concept of state sovereignty is that the EU has accepted that national jurisdiction can be amended to some extent by delegating it to a supranational level like the ICC, legitimized by the treaty based convention contracted under elected governments of the participating states. Whereas the US cannot approve any delegation of national jurisdiction to a body, which is not directly elected by its sovereign, the American people. In this respect, taking this ideological difference for granted, the US rejection of the ICC Statute was foreseeable and a logical result of a gap, giving evidence that the ICC case is not the last precedence for upcoming conflicts in the Transatlantic Foreign Relations. The essay addresses this question and closes with policy recommendations for further steps in the ICC dispute.
II.1. The ICC controversy – Latest Developments
The establishing process of the ICC ended finally in September 2002, when in the Headquarter of the United Nations, the Assembly of States supporting the ICC gathered together to welcome the new institution. Up to this point, “139 States have signed the Statute and 80 have ratified it” (Patten, 2002, p.2). But the road to that celebration was long, and it was accompanied by a permanent European-American dispute on the role, the constitution and the status of the new Court.
Shortly before this event, the U.S. Administration increased the political pressure on states that had not yet ratified the treaty. Even a complete withdrawal from any engagement in UN peacekeeping missions of American forces was in debate in Washington (Hirsh, 2002). Additionally, the American Congress adopted the “American Service Members Protection Act” which was signed by President Bush on August 2, 2002, mandating the US diplomatic body to negotiate bilateral agreements in order to grant US citizen even without public office immediate immunity before the ICC.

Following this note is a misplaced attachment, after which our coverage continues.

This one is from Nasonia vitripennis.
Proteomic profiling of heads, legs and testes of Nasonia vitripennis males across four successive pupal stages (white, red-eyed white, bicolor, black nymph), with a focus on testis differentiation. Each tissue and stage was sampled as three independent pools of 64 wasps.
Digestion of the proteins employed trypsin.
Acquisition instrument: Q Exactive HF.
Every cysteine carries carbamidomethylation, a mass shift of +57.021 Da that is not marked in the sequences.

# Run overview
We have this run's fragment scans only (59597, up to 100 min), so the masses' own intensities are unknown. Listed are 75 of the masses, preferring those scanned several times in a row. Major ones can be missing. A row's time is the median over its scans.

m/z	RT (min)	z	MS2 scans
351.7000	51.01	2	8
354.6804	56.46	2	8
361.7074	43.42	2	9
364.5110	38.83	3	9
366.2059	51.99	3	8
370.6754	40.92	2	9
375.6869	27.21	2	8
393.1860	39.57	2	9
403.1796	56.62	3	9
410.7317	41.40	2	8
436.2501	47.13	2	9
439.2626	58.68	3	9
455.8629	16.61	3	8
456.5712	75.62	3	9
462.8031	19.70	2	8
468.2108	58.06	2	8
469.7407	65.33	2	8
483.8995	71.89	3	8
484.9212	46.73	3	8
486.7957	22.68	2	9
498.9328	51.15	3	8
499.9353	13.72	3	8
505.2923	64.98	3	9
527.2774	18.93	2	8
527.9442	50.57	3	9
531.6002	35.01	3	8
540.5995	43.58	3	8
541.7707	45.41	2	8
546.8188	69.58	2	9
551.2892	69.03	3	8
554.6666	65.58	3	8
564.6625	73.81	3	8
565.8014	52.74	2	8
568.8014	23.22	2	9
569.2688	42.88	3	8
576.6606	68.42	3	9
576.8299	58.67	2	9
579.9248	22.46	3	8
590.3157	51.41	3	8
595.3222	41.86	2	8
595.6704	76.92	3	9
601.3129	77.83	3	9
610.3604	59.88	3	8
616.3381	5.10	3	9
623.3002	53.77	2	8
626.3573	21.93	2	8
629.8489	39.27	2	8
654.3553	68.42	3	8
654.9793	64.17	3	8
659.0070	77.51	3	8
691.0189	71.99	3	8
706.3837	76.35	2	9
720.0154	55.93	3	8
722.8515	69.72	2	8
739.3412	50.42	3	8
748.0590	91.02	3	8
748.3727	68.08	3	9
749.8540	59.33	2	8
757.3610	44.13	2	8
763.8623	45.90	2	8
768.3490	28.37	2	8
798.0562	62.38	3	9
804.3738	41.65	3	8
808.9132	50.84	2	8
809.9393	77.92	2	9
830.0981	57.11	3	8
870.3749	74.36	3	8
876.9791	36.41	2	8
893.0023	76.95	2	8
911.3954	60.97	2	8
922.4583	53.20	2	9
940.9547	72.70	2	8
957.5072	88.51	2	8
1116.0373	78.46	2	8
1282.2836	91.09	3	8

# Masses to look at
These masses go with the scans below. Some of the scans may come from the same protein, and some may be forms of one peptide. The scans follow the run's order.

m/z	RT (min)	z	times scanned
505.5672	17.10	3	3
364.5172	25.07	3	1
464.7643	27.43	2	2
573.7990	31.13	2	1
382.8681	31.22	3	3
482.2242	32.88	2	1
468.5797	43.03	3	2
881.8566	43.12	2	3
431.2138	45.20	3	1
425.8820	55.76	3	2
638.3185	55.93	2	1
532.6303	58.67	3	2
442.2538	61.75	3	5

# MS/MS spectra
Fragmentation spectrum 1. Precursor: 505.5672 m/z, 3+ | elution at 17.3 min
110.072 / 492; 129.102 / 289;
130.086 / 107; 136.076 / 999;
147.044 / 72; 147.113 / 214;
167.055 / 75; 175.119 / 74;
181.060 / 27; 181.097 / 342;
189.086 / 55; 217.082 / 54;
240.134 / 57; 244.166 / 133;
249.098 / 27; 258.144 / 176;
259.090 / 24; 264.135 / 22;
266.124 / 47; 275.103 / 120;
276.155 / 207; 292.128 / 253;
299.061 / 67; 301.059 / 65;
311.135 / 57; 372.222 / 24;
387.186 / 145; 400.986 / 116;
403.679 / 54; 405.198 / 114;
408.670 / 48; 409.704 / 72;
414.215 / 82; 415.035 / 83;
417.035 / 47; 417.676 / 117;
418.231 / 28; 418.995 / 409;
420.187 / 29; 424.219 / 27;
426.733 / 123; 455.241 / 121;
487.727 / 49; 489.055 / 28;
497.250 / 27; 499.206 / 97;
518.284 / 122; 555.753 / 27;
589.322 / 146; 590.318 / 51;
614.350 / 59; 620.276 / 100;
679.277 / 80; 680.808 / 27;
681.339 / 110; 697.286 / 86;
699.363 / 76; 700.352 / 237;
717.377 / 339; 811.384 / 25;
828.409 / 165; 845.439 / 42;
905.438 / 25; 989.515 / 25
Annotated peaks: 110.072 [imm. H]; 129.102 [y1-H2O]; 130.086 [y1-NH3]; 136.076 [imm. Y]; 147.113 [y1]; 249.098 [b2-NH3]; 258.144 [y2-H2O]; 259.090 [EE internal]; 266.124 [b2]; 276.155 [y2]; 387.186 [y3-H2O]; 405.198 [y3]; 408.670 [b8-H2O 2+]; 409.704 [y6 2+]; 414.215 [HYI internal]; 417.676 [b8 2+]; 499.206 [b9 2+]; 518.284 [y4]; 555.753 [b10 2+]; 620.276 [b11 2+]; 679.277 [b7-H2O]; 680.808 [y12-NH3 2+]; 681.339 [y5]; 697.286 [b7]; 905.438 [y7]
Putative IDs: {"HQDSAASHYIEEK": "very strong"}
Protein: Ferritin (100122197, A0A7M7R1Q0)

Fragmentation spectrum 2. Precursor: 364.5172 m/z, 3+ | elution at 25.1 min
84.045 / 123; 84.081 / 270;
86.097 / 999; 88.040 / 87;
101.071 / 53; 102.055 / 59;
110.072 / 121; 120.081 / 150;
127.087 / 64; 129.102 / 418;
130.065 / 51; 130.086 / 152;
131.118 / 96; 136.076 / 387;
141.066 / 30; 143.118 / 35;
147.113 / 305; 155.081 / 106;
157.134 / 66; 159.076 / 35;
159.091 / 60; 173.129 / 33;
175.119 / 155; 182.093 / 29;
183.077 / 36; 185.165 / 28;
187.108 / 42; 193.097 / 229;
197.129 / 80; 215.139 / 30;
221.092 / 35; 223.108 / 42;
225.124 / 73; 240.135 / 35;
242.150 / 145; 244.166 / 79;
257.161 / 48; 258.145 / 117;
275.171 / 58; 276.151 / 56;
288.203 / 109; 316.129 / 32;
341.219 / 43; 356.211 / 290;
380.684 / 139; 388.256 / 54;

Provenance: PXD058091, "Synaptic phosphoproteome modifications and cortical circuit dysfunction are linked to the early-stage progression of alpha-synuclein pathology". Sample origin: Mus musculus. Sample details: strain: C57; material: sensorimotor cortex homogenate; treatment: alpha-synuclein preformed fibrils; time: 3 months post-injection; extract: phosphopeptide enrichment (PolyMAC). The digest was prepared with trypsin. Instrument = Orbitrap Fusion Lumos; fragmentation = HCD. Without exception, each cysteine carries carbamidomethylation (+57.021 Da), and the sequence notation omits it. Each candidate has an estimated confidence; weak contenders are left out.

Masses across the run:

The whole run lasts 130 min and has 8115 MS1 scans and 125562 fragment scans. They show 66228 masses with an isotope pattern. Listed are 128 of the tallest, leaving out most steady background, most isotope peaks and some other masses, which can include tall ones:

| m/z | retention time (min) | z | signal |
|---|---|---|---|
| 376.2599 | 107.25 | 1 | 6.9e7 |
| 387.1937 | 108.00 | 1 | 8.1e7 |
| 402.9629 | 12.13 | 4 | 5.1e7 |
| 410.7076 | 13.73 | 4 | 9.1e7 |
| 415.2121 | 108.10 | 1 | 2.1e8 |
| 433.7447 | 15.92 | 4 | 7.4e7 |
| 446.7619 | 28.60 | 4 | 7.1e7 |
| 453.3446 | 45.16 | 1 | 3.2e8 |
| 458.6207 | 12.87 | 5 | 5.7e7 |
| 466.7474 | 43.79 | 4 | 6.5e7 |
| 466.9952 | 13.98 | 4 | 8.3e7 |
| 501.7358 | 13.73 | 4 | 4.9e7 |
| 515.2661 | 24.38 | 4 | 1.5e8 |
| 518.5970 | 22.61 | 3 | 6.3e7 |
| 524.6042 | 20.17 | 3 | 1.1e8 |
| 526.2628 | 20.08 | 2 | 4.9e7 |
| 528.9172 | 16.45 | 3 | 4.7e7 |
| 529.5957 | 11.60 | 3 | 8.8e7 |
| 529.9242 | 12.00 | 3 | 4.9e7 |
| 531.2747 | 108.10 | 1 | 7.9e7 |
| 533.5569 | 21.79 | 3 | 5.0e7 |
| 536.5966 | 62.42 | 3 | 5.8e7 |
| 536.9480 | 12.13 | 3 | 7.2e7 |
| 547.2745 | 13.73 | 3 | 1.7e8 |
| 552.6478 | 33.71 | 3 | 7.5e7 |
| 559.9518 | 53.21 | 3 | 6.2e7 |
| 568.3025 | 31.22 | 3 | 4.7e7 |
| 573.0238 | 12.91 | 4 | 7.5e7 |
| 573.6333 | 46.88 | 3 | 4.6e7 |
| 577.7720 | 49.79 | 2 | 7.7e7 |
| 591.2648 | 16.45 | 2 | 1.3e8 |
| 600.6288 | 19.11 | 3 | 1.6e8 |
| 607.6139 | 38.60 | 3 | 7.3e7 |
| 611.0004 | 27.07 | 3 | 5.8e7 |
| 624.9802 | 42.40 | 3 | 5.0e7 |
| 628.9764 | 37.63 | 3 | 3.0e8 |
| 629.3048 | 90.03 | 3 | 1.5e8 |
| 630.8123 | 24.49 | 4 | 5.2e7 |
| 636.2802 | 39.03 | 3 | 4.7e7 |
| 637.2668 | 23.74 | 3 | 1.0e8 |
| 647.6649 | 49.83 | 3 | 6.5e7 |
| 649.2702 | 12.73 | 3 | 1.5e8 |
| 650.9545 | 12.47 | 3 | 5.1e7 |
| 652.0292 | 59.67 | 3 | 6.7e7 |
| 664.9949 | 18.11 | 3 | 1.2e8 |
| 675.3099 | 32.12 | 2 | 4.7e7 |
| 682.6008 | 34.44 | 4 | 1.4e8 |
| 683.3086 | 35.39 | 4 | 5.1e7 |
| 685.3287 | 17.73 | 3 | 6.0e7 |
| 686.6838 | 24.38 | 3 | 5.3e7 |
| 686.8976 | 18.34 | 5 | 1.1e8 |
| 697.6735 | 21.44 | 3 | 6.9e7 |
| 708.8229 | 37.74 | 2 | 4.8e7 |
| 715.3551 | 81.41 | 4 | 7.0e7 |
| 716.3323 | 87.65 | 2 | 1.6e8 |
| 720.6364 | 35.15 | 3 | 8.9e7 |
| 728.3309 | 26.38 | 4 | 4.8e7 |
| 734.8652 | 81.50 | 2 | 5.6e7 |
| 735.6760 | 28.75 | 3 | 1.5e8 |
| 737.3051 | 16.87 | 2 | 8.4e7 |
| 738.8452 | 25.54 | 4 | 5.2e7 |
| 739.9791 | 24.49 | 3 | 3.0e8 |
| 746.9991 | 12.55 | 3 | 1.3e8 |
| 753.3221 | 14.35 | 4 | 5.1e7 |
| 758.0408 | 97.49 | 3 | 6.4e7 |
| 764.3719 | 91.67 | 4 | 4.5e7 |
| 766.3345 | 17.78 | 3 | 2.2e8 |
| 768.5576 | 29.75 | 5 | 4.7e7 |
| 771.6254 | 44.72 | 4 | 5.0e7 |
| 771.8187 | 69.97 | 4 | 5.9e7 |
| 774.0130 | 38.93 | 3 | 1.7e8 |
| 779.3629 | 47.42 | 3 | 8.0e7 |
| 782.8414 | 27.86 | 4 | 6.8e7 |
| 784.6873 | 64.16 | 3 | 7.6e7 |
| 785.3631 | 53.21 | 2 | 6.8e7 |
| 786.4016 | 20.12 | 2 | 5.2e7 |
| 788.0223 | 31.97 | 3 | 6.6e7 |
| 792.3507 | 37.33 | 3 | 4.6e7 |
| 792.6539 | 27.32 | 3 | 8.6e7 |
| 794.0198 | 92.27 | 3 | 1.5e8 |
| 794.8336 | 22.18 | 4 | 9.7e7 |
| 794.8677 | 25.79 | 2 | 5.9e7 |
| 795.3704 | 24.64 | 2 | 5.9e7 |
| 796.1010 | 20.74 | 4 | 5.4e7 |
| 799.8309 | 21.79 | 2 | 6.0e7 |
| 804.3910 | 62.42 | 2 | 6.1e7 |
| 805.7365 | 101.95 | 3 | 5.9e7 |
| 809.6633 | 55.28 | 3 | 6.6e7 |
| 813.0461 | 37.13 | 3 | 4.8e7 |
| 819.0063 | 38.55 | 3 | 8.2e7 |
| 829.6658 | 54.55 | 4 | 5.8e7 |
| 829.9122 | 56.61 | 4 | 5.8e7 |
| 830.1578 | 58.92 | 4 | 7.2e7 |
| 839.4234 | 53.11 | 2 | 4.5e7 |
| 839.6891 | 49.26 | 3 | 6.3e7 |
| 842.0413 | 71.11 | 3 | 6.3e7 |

On the other side of the Atlantic, the European Parliament called its member states for a “speedy ratification” (Macpherson & Kaufman, 2002, p. 219) of the ICC Treaty. An action plan issued by the European Commission on 15th May 2002 called for a coordination of
activities of the EU and its member states, ensuring speedy operation ability of the ICC. To